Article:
Best Graffiti Fonts

In the 21st century, graffiti fonts are more diverse and unique than ever before. In fact, a simple Google search is all you need to come across hundreds of interesting graffiti fonts and styles. But while sifting through the endless options can be fun and exciting, it can also feel overwhelming. Fortunately, we’ve narrowed down the best graffiti fonts, so you’ll always be ready to head-start your next design project!

1. Wallpoet

Created by the designer Lars Berggren, Wallpoet is inspired by urban landscape wall writing. But, unlike regular graffiti fonts, it is surprisingly readable without any compromise on its aesthetic effect. And best of all, Wallpoet is available for free and also includes graffiti font numbers and special characters.

2. Sprite

This appealing font is the first graffiti available in a Cyrillic typeface. It was designed on May 24th, 2014, to honor Bulgaria’s national holiday that celebrates the alphabet. Sprite features stunning visuals, perfect for street enthusiasts. Yet, it’s also incredibly legible, making it great for widespread audiences too.

3. The Graffiti Font

As the name suggests, The Graffiti Font is the quintessential typeface that takes you back to the glory days of street art. It is available in both black and white and vibrant colored styles. Therefore, you can fully customize its appearance according to your design needs. Plus, it’s free for both commercial and personal use!

4. The Dope Script

Sam Parrett’s Dope Script features a raw and rough texture that’s both eye-catching and readable at the same time. Keep in mind that you’ll have to pay for this interesting font. However, we believe it’s 100% worth it, especially if you want to add some extra style to your designs.

5. Rusto Fat Cap Brush

The Rusto Fat Cap font is inspired by the 80s subway tagging and features a fresh and youthful look, ideal for any urban design project. But what makes it so unique is that you can actually make it yourself using Photoshop’s special brush option. Alternatively, you can hire an expert designer from Fiverr to create it for you.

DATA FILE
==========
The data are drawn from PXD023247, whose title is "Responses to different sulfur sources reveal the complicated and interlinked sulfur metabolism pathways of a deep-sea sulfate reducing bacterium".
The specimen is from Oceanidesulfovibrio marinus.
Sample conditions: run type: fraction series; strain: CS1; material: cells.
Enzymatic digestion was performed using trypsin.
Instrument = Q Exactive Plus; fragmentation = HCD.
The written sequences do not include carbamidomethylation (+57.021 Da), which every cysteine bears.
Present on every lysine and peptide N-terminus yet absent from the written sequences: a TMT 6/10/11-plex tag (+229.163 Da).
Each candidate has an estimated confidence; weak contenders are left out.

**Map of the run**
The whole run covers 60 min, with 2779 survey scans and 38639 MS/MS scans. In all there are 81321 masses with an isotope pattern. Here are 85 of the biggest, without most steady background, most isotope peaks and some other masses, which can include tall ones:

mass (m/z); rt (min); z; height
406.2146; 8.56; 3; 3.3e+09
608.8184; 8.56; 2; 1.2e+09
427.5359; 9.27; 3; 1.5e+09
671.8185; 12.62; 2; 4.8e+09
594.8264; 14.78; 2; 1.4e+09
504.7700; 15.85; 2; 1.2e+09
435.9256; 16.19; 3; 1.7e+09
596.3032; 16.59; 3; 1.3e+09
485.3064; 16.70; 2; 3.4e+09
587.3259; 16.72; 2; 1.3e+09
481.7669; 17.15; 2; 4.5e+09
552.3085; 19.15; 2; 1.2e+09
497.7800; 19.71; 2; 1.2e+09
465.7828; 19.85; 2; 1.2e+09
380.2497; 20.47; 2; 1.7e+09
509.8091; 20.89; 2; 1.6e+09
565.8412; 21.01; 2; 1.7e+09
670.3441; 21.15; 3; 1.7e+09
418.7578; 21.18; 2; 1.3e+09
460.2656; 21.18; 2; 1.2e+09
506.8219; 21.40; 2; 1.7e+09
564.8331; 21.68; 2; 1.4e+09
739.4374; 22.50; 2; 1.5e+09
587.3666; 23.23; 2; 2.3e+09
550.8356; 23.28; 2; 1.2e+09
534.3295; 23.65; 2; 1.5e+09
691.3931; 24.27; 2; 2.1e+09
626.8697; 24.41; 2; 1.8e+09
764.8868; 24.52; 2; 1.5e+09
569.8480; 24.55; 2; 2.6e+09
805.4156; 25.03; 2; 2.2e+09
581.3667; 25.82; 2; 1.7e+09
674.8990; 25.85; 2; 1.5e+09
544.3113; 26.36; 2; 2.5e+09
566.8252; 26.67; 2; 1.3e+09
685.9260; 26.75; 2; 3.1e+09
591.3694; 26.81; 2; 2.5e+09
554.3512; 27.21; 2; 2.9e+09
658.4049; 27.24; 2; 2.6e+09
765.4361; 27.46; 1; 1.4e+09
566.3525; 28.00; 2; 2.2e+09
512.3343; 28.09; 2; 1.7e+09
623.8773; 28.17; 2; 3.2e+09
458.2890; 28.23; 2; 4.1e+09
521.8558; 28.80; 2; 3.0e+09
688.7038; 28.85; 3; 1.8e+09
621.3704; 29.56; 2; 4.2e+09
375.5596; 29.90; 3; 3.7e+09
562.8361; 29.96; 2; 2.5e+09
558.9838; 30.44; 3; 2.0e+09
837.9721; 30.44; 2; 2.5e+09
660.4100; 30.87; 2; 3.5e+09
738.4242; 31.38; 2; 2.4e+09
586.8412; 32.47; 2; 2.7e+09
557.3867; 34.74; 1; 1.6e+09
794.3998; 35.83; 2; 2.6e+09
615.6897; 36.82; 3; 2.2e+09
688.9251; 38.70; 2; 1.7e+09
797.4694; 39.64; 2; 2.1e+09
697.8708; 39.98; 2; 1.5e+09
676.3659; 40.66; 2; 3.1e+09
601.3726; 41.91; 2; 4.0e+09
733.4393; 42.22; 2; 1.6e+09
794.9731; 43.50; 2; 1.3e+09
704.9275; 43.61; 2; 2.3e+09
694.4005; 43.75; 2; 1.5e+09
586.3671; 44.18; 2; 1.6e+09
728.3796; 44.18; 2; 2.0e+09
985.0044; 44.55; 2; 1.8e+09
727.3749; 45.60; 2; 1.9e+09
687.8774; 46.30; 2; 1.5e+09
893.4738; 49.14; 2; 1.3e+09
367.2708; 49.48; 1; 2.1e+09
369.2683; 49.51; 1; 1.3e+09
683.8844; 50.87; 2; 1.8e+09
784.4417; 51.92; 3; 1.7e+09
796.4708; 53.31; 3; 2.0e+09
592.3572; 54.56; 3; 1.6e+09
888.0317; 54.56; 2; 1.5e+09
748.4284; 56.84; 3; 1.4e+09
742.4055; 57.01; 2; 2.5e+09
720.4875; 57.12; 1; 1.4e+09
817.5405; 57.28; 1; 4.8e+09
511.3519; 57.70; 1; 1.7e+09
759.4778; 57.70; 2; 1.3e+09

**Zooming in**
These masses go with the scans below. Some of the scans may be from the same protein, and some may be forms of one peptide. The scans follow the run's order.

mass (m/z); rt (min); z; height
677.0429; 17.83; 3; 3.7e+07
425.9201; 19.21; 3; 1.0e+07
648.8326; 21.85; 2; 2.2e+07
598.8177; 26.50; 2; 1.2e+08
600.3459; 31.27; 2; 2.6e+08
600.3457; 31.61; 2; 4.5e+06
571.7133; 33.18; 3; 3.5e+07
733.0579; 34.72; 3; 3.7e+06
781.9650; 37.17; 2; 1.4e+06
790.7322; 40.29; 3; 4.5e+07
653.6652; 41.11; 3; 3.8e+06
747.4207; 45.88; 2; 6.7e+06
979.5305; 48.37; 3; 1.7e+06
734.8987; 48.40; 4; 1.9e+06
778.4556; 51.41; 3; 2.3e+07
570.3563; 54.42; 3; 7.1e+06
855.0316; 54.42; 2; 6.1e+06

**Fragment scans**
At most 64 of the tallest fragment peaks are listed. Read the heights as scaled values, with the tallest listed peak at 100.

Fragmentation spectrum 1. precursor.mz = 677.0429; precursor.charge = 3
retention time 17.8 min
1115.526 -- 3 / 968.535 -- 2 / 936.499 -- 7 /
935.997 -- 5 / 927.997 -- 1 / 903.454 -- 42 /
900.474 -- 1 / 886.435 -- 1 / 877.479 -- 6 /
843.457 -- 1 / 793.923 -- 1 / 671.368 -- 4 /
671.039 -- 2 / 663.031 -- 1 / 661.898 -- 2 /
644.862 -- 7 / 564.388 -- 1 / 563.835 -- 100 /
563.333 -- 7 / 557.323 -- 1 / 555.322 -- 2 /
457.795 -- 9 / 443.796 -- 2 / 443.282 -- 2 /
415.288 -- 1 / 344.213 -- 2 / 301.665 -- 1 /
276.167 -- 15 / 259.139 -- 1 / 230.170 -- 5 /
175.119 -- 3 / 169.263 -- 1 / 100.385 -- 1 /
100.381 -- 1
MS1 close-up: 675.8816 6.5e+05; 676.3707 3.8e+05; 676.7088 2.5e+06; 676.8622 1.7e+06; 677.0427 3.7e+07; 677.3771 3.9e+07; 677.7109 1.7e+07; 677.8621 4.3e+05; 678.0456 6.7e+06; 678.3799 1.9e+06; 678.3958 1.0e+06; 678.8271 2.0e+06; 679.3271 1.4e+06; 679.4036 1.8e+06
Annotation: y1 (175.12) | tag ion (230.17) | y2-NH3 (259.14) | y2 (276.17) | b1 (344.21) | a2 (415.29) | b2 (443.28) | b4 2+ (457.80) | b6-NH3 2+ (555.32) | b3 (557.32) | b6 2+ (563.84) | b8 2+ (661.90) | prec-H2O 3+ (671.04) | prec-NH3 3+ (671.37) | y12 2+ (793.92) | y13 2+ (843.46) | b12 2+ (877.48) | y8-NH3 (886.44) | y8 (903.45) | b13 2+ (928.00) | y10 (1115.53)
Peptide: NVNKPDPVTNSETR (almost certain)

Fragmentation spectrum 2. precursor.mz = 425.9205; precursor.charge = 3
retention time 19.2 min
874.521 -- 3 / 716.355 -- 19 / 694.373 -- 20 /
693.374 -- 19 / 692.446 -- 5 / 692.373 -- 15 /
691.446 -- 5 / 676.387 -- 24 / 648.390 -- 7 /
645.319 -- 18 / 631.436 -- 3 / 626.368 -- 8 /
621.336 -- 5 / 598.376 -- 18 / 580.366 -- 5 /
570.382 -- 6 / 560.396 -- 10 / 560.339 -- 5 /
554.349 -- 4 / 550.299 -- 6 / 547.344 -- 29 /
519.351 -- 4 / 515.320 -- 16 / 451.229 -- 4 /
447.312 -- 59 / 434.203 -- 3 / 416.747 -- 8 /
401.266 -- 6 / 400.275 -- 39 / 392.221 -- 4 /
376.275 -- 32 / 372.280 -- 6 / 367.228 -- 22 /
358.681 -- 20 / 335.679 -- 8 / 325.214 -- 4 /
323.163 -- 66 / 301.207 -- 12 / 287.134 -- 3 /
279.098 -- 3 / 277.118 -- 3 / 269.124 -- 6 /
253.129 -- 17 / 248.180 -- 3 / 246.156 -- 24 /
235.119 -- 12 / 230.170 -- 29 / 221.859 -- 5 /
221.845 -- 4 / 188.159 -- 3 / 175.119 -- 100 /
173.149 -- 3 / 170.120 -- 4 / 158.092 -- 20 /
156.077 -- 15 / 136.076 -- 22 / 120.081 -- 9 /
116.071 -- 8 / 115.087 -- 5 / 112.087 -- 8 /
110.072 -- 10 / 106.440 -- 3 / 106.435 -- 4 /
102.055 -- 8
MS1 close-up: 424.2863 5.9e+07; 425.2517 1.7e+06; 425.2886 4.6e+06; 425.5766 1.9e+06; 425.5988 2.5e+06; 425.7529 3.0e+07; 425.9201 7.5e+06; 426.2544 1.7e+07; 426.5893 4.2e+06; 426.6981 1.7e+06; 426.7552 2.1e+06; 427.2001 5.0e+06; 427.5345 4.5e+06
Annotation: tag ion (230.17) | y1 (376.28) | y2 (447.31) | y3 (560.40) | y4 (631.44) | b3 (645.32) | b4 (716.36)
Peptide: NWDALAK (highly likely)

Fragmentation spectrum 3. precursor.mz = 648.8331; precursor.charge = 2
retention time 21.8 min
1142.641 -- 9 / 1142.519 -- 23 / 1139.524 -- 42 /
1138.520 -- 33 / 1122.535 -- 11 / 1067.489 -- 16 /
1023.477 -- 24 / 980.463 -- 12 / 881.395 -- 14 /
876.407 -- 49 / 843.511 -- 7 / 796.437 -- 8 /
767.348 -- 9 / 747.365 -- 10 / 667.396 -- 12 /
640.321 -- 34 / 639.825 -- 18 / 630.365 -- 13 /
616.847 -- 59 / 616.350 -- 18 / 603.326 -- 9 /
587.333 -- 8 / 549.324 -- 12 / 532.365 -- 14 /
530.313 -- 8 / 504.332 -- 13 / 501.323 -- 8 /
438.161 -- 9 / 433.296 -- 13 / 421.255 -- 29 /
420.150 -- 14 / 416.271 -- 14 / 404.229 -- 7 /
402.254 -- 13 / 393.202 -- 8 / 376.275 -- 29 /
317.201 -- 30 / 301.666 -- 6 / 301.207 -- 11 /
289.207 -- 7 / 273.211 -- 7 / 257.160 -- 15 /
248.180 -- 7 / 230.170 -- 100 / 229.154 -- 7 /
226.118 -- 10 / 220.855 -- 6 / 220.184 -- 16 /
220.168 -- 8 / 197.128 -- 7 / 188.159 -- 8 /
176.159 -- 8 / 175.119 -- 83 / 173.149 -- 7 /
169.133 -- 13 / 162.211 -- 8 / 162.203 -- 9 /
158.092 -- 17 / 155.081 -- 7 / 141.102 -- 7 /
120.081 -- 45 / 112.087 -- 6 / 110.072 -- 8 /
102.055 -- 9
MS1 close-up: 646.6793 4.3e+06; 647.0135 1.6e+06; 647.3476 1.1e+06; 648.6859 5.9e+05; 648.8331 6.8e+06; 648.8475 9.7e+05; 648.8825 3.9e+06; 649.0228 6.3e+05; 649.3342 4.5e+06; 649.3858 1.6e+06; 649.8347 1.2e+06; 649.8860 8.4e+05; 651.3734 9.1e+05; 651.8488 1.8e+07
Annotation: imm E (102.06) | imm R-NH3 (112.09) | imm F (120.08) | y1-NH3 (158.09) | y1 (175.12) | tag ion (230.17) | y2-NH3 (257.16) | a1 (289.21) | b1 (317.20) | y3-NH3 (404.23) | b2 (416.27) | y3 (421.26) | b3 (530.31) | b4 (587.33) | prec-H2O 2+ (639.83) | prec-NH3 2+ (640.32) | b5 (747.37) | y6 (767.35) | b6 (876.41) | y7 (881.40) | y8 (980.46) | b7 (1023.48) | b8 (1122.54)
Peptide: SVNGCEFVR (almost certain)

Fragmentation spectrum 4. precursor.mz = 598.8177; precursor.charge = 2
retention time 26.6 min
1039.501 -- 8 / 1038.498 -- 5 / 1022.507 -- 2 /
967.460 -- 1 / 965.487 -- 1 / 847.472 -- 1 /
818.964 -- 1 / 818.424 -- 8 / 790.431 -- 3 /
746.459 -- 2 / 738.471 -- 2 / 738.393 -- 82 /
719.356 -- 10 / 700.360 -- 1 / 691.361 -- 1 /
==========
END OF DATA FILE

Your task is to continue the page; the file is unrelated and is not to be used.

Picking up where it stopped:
6. Blow Brush

With a bold appearance, the Blow Brush font is reminiscent of vintage graffiti and hip-hop culture. You can use this versatile font for all types of graphic projects, whether they feature numbers, letters, or unique characters. As a matter of fact, Blow Brush organically fills any negative space between its graffiti font letters and numbers using authentic thickness and curves.

7. Atomic Dustbin

Last but not least, the Atomic Dustbin is a grungy font bursting with personality. Since it doesn’t include any lowercase glyphs, this font is an amazing choice for heavy and bold headlines. Just remember that you’ll have to buy a license to use it for your commercial designs.

The Verdict — Should You Use Graffiti Fonts?

Graffiti writing is a unique typeface that will add playfulness, exaggeration, and dynamism to your designs. But every artist is different, and your needs might not always align with this font. However, experimenting with graffiti is a great way to offer a distinct, urban appeal to your creative projects. So, go out there, choose your favorite graffiti font, and create your next best-selling design!